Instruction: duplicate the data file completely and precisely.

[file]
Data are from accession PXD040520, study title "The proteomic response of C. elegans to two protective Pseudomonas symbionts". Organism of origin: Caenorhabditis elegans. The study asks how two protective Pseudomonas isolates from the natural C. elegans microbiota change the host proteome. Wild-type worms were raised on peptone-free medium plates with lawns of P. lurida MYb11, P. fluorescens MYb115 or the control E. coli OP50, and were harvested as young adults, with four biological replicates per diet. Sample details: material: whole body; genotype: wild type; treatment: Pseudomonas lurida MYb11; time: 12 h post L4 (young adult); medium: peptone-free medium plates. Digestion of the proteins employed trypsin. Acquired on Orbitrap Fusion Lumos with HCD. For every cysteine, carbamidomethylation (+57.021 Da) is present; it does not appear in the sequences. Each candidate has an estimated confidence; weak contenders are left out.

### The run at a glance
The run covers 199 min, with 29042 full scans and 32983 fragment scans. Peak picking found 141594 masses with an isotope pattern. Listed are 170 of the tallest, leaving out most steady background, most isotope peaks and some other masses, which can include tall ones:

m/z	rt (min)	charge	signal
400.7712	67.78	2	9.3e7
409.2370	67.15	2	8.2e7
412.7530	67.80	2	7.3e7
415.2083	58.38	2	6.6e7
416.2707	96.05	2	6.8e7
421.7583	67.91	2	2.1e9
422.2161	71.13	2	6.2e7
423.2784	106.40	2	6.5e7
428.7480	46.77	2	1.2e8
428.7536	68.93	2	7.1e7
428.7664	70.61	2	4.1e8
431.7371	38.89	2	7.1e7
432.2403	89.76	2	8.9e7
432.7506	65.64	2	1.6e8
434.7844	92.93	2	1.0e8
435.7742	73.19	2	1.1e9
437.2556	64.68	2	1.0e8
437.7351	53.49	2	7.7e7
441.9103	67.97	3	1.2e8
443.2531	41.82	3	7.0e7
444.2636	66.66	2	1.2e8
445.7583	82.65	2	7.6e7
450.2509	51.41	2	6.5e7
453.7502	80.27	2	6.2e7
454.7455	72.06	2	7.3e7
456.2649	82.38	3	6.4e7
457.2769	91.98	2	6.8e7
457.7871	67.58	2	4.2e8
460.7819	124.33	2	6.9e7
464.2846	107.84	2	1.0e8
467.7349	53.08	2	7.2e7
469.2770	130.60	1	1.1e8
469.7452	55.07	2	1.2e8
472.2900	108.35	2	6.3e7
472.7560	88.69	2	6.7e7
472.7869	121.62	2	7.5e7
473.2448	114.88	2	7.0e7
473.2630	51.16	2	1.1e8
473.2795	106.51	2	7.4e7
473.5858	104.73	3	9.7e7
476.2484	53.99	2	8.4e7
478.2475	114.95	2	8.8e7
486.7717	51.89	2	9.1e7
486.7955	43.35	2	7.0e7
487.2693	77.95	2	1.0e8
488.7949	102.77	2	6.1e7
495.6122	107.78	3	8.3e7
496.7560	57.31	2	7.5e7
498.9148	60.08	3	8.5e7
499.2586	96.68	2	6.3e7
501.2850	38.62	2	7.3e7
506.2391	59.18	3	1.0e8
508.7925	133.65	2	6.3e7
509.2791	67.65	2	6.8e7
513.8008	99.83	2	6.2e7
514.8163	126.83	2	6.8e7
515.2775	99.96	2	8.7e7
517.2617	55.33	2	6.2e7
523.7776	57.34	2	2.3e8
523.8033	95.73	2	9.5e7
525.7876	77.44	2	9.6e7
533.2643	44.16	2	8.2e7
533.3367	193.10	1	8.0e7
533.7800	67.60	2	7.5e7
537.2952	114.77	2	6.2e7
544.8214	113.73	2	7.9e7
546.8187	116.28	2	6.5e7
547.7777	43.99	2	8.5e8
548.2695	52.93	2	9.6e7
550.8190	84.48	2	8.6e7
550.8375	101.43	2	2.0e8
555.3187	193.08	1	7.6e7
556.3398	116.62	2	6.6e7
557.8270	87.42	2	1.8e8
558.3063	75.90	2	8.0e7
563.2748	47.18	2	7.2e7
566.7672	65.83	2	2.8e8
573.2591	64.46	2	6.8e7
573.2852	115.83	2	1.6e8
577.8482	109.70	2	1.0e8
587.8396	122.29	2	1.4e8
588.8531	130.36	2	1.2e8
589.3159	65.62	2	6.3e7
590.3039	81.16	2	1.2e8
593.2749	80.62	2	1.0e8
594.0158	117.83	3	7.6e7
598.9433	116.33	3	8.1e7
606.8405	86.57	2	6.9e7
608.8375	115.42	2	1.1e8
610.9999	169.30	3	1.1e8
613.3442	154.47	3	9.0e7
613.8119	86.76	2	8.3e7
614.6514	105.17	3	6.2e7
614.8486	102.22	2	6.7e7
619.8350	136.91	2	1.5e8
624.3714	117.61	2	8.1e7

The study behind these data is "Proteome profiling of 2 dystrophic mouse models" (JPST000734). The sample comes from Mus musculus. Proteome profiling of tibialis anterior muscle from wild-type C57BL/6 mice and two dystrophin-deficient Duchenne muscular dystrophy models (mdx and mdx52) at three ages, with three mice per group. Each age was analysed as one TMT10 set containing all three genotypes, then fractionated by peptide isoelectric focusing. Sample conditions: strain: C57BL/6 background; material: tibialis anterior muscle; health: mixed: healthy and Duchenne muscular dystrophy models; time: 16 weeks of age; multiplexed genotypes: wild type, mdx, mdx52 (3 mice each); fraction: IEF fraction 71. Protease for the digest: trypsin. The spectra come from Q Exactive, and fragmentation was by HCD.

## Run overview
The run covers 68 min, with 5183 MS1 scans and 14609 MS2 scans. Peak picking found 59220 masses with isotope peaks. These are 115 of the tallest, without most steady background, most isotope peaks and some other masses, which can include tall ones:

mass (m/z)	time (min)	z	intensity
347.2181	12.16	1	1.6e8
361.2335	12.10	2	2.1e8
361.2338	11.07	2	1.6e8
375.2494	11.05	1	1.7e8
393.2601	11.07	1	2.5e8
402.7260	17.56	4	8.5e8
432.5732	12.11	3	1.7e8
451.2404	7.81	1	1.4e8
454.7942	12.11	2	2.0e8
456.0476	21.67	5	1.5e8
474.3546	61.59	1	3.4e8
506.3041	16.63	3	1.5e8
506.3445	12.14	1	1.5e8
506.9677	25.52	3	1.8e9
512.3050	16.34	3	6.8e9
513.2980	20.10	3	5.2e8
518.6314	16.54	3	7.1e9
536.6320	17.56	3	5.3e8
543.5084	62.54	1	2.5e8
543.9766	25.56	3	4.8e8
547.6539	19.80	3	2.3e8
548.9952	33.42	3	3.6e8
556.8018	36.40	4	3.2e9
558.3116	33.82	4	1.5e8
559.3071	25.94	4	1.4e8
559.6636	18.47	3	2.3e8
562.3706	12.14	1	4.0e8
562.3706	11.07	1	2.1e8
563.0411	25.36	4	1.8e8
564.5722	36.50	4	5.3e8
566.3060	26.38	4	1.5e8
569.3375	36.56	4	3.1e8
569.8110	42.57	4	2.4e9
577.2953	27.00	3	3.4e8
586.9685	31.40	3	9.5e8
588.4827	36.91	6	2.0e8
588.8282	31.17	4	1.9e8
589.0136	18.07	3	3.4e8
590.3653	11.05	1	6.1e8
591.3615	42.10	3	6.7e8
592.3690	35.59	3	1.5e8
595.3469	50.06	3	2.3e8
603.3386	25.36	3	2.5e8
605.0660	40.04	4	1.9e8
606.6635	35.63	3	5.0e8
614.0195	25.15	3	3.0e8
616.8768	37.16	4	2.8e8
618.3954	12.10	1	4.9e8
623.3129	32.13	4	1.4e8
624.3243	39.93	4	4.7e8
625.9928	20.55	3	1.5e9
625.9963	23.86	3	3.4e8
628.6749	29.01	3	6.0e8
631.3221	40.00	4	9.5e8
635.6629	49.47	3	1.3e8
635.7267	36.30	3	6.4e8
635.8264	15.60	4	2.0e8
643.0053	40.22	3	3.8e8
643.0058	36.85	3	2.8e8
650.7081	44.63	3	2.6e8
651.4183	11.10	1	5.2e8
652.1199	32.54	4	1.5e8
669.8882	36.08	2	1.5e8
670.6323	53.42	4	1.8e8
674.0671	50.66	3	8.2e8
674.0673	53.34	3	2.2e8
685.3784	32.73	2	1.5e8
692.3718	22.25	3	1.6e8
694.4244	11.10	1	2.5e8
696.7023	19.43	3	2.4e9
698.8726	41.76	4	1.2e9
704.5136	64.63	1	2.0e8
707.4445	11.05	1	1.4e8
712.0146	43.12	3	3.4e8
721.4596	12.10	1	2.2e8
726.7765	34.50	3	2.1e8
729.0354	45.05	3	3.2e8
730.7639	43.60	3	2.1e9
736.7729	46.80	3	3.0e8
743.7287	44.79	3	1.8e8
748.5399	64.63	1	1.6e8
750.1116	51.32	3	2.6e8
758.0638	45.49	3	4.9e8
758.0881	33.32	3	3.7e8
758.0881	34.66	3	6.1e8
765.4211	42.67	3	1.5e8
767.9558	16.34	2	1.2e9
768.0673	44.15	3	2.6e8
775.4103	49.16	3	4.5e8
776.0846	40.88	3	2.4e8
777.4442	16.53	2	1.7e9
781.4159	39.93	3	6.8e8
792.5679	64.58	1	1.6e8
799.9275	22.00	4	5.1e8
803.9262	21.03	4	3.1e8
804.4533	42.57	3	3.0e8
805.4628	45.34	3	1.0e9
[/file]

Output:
Data are from accession PXD040520, study title "The proteomic response of C. elegans to two protective Pseudomonas symbionts". Organism of origin: Caenorhabditis elegans. The study asks how two protective Pseudomonas isolates from the natural C. elegans microbiota change the host proteome. Wild-type worms were raised on peptone-free medium plates with lawns of P. lurida MYb11, P. fluorescens MYb115 or the control E. coli OP50, and were harvested as young adults, with four biological replicates per diet. Sample details: material: whole body; genotype: wild type; treatment: Pseudomonas lurida MYb11; time: 12 h post L4 (young adult); medium: peptone-free medium plates. Digestion of the proteins employed trypsin. Acquired on Orbitrap Fusion Lumos with HCD. For every cysteine, carbamidomethylation (+57.021 Da) is present; it does not appear in the sequences. Each candidate has an estimated confidence; weak contenders are left out.

### The run at a glance
The run covers 199 min, with 29042 full scans and 32983 fragment scans. Peak picking found 141594 masses with an isotope pattern. Listed are 170 of the tallest, leaving out most steady background, most isotope peaks and some other masses, which can include tall ones:

m/z	rt (min)	charge	signal
400.7712	67.78	2	9.3e7
409.2370	67.15	2	8.2e7
412.7530	67.80	2	7.3e7
415.2083	58.38	2	6.6e7
416.2707	96.05	2	6.8e7
421.7583	67.91	2	2.1e9
422.2161	71.13	2	6.2e7
423.2784	106.40	2	6.5e7
428.7480	46.77	2	1.2e8
428.7536	68.93	2	7.1e7
428.7664	70.61	2	4.1e8
431.7371	38.89	2	7.1e7
432.2403	89.76	2	8.9e7
432.7506	65.64	2	1.6e8
434.7844	92.93	2	1.0e8
435.7742	73.19	2	1.1e9
437.2556	64.68	2	1.0e8
437.7351	53.49	2	7.7e7
441.9103	67.97	3	1.2e8
443.2531	41.82	3	7.0e7
444.2636	66.66	2	1.2e8
445.7583	82.65	2	7.6e7
450.2509	51.41	2	6.5e7
453.7502	80.27	2	6.2e7
454.7455	72.06	2	7.3e7
456.2649	82.38	3	6.4e7
457.2769	91.98	2	6.8e7
457.7871	67.58	2	4.2e8
460.7819	124.33	2	6.9e7
464.2846	107.84	2	1.0e8
467.7349	53.08	2	7.2e7
469.2770	130.60	1	1.1e8
469.7452	55.07	2	1.2e8
472.2900	108.35	2	6.3e7
472.7560	88.69	2	6.7e7
472.7869	121.62	2	7.5e7
473.2448	114.88	2	7.0e7
473.2630	51.16	2	1.1e8
473.2795	106.51	2	7.4e7
473.5858	104.73	3	9.7e7
476.2484	53.99	2	8.4e7
478.2475	114.95	2	8.8e7
486.7717	51.89	2	9.1e7
486.7955	43.35	2	7.0e7
487.2693	77.95	2	1.0e8
488.7949	102.77	2	6.1e7
495.6122	107.78	3	8.3e7
496.7560	57.31	2	7.5e7
498.9148	60.08	3	8.5e7
499.2586	96.68	2	6.3e7
501.2850	38.62	2	7.3e7
506.2391	59.18	3	1.0e8
508.7925	133.65	2	6.3e7
509.2791	67.65	2	6.8e7
513.8008	99.83	2	6.2e7
514.8163	126.83	2	6.8e7
515.2775	99.96	2	8.7e7
517.2617	55.33	2	6.2e7
523.7776	57.34	2	2.3e8
523.8033	95.73	2	9.5e7
525.7876	77.44	2	9.6e7
533.2643	44.16	2	8.2e7
533.3367	193.10	1	8.0e7
533.7800	67.60	2	7.5e7
537.2952	114.77	2	6.2e7
544.8214	113.73	2	7.9e7
546.8187	116.28	2	6.5e7
547.7777	43.99	2	8.5e8
548.2695	52.93	2	9.6e7
550.8190	84.48	2	8.6e7
550.8375	101.43	2	2.0e8
555.3187	193.08	1	7.6e7
556.3398	116.62	2	6.6e7
557.8270	87.42	2	1.8e8
558.3063	75.90	2	8.0e7
563.2748	47.18	2	7.2e7
566.7672	65.83	2	2.8e8
573.2591	64.46	2	6.8e7
573.2852	115.83	2	1.6e8
577.8482	109.70	2	1.0e8
587.8396	122.29	2	1.4e8
588.8531	130.36	2	1.2e8
589.3159	65.62	2	6.3e7
590.3039	81.16	2	1.2e8
593.2749	80.62	2	1.0e8
594.0158	117.83	3	7.6e7
598.9433	116.33	3	8.1e7
606.8405	86.57	2	6.9e7
608.8375	115.42	2	1.1e8
610.9999	169.30	3	1.1e8
613.3442	154.47	3	9.0e7
613.8119	86.76	2	8.3e7
614.6514	105.17	3	6.2e7
614.8486	102.22	2	6.7e7
619.8350	136.91	2	1.5e8
624.3714	117.61	2	8.1e7

The study behind these data is "Proteome profiling of 2 dystrophic mouse models" (JPST000734). The sample comes from Mus musculus. Proteome profiling of tibialis anterior muscle from wild-type C57BL/6 mice and two dystrophin-deficient Duchenne muscular dystrophy models (mdx and mdx52) at three ages, with three mice per group. Each age was analysed as one TMT10 set containing all three genotypes, then fractionated by peptide isoelectric focusing. Sample conditions: strain: C57BL/6 background; material: tibialis anterior muscle; health: mixed: healthy and Duchenne muscular dystrophy models; time: 16 weeks of age; multiplexed genotypes: wild type, mdx, mdx52 (3 mice each); fraction: IEF fraction 71. Protease for the digest: trypsin. The spectra come from Q Exactive, and fragmentation was by HCD.

## Run overview
The run covers 68 min, with 5183 MS1 scans and 14609 MS2 scans. Peak picking found 59220 masses with isotope peaks. These are 115 of the tallest, without most steady background, most isotope peaks and some other masses, which can include tall ones:

mass (m/z)	time (min)	z	intensity
347.2181	12.16	1	1.6e8
361.2335	12.10	2	2.1e8
361.2338	11.07	2	1.6e8
375.2494	11.05	1	1.7e8
393.2601	11.07	1	2.5e8
402.7260	17.56	4	8.5e8
432.5732	12.11	3	1.7e8
451.2404	7.81	1	1.4e8
454.7942	12.11	2	2.0e8
456.0476	21.67	5	1.5e8
474.3546	61.59	1	3.4e8
506.3041	16.63	3	1.5e8
506.3445	12.14	1	1.5e8
506.9677	25.52	3	1.8e9
512.3050	16.34	3	6.8e9
513.2980	20.10	3	5.2e8
518.6314	16.54	3	7.1e9
536.6320	17.56	3	5.3e8
543.5084	62.54	1	2.5e8
543.9766	25.56	3	4.8e8
547.6539	19.80	3	2.3e8
548.9952	33.42	3	3.6e8
556.8018	36.40	4	3.2e9
558.3116	33.82	4	1.5e8
559.3071	25.94	4	1.4e8
559.6636	18.47	3	2.3e8
562.3706	12.14	1	4.0e8
562.3706	11.07	1	2.1e8
563.0411	25.36	4	1.8e8
564.5722	36.50	4	5.3e8
566.3060	26.38	4	1.5e8
569.3375	36.56	4	3.1e8
569.8110	42.57	4	2.4e9
577.2953	27.00	3	3.4e8
586.9685	31.40	3	9.5e8
588.4827	36.91	6	2.0e8
588.8282	31.17	4	1.9e8
589.0136	18.07	3	3.4e8
590.3653	11.05	1	6.1e8
591.3615	42.10	3	6.7e8
592.3690	35.59	3	1.5e8
595.3469	50.06	3	2.3e8
603.3386	25.36	3	2.5e8
605.0660	40.04	4	1.9e8
606.6635	35.63	3	5.0e8
614.0195	25.15	3	3.0e8
616.8768	37.16	4	2.8e8
618.3954	12.10	1	4.9e8
623.3129	32.13	4	1.4e8
624.3243	39.93	4	4.7e8
625.9928	20.55	3	1.5e9
625.9963	23.86	3	3.4e8
628.6749	29.01	3	6.0e8
631.3221	40.00	4	9.5e8
635.6629	49.47	3	1.3e8
635.7267	36.30	3	6.4e8
635.8264	15.60	4	2.0e8
643.0053	40.22	3	3.8e8
643.0058	36.85	3	2.8e8
650.7081	44.63	3	2.6e8
651.4183	11.10	1	5.2e8
652.1199	32.54	4	1.5e8
669.8882	36.08	2	1.5e8
670.6323	53.42	4	1.8e8
674.0671	50.66	3	8.2e8
674.0673	53.34	3	2.2e8
685.3784	32.73	2	1.5e8
692.3718	22.25	3	1.6e8
694.4244	11.10	1	2.5e8
696.7023	19.43	3	2.4e9
698.8726	41.76	4	1.2e9
704.5136	64.63	1	2.0e8
707.4445	11.05	1	1.4e8
712.0146	43.12	3	3.4e8
721.4596	12.10	1	2.2e8
726.7765	34.50	3	2.1e8
729.0354	45.05	3	3.2e8
730.7639	43.60	3	2.1e9
736.7729	46.80	3	3.0e8
743.7287	44.79	3	1.8e8
748.5399	64.63	1	1.6e8
750.1116	51.32	3	2.6e8
758.0638	45.49	3	4.9e8
758.0881	33.32	3	3.7e8
758.0881	34.66	3	6.1e8
765.4211	42.67	3	1.5e8
767.9558	16.34	2	1.2e9
768.0673	44.15	3	2.6e8
775.4103	49.16	3	4.5e8
776.0846	40.88	3	2.4e8
777.4442	16.53	2	1.7e9
781.4159	39.93	3	6.8e8
792.5679	64.58	1	1.6e8
799.9275	22.00	4	5.1e8
803.9262	21.03	4	3.1e8
804.4533	42.57	3	3.0e8
805.4628	45.34	3	1.0e9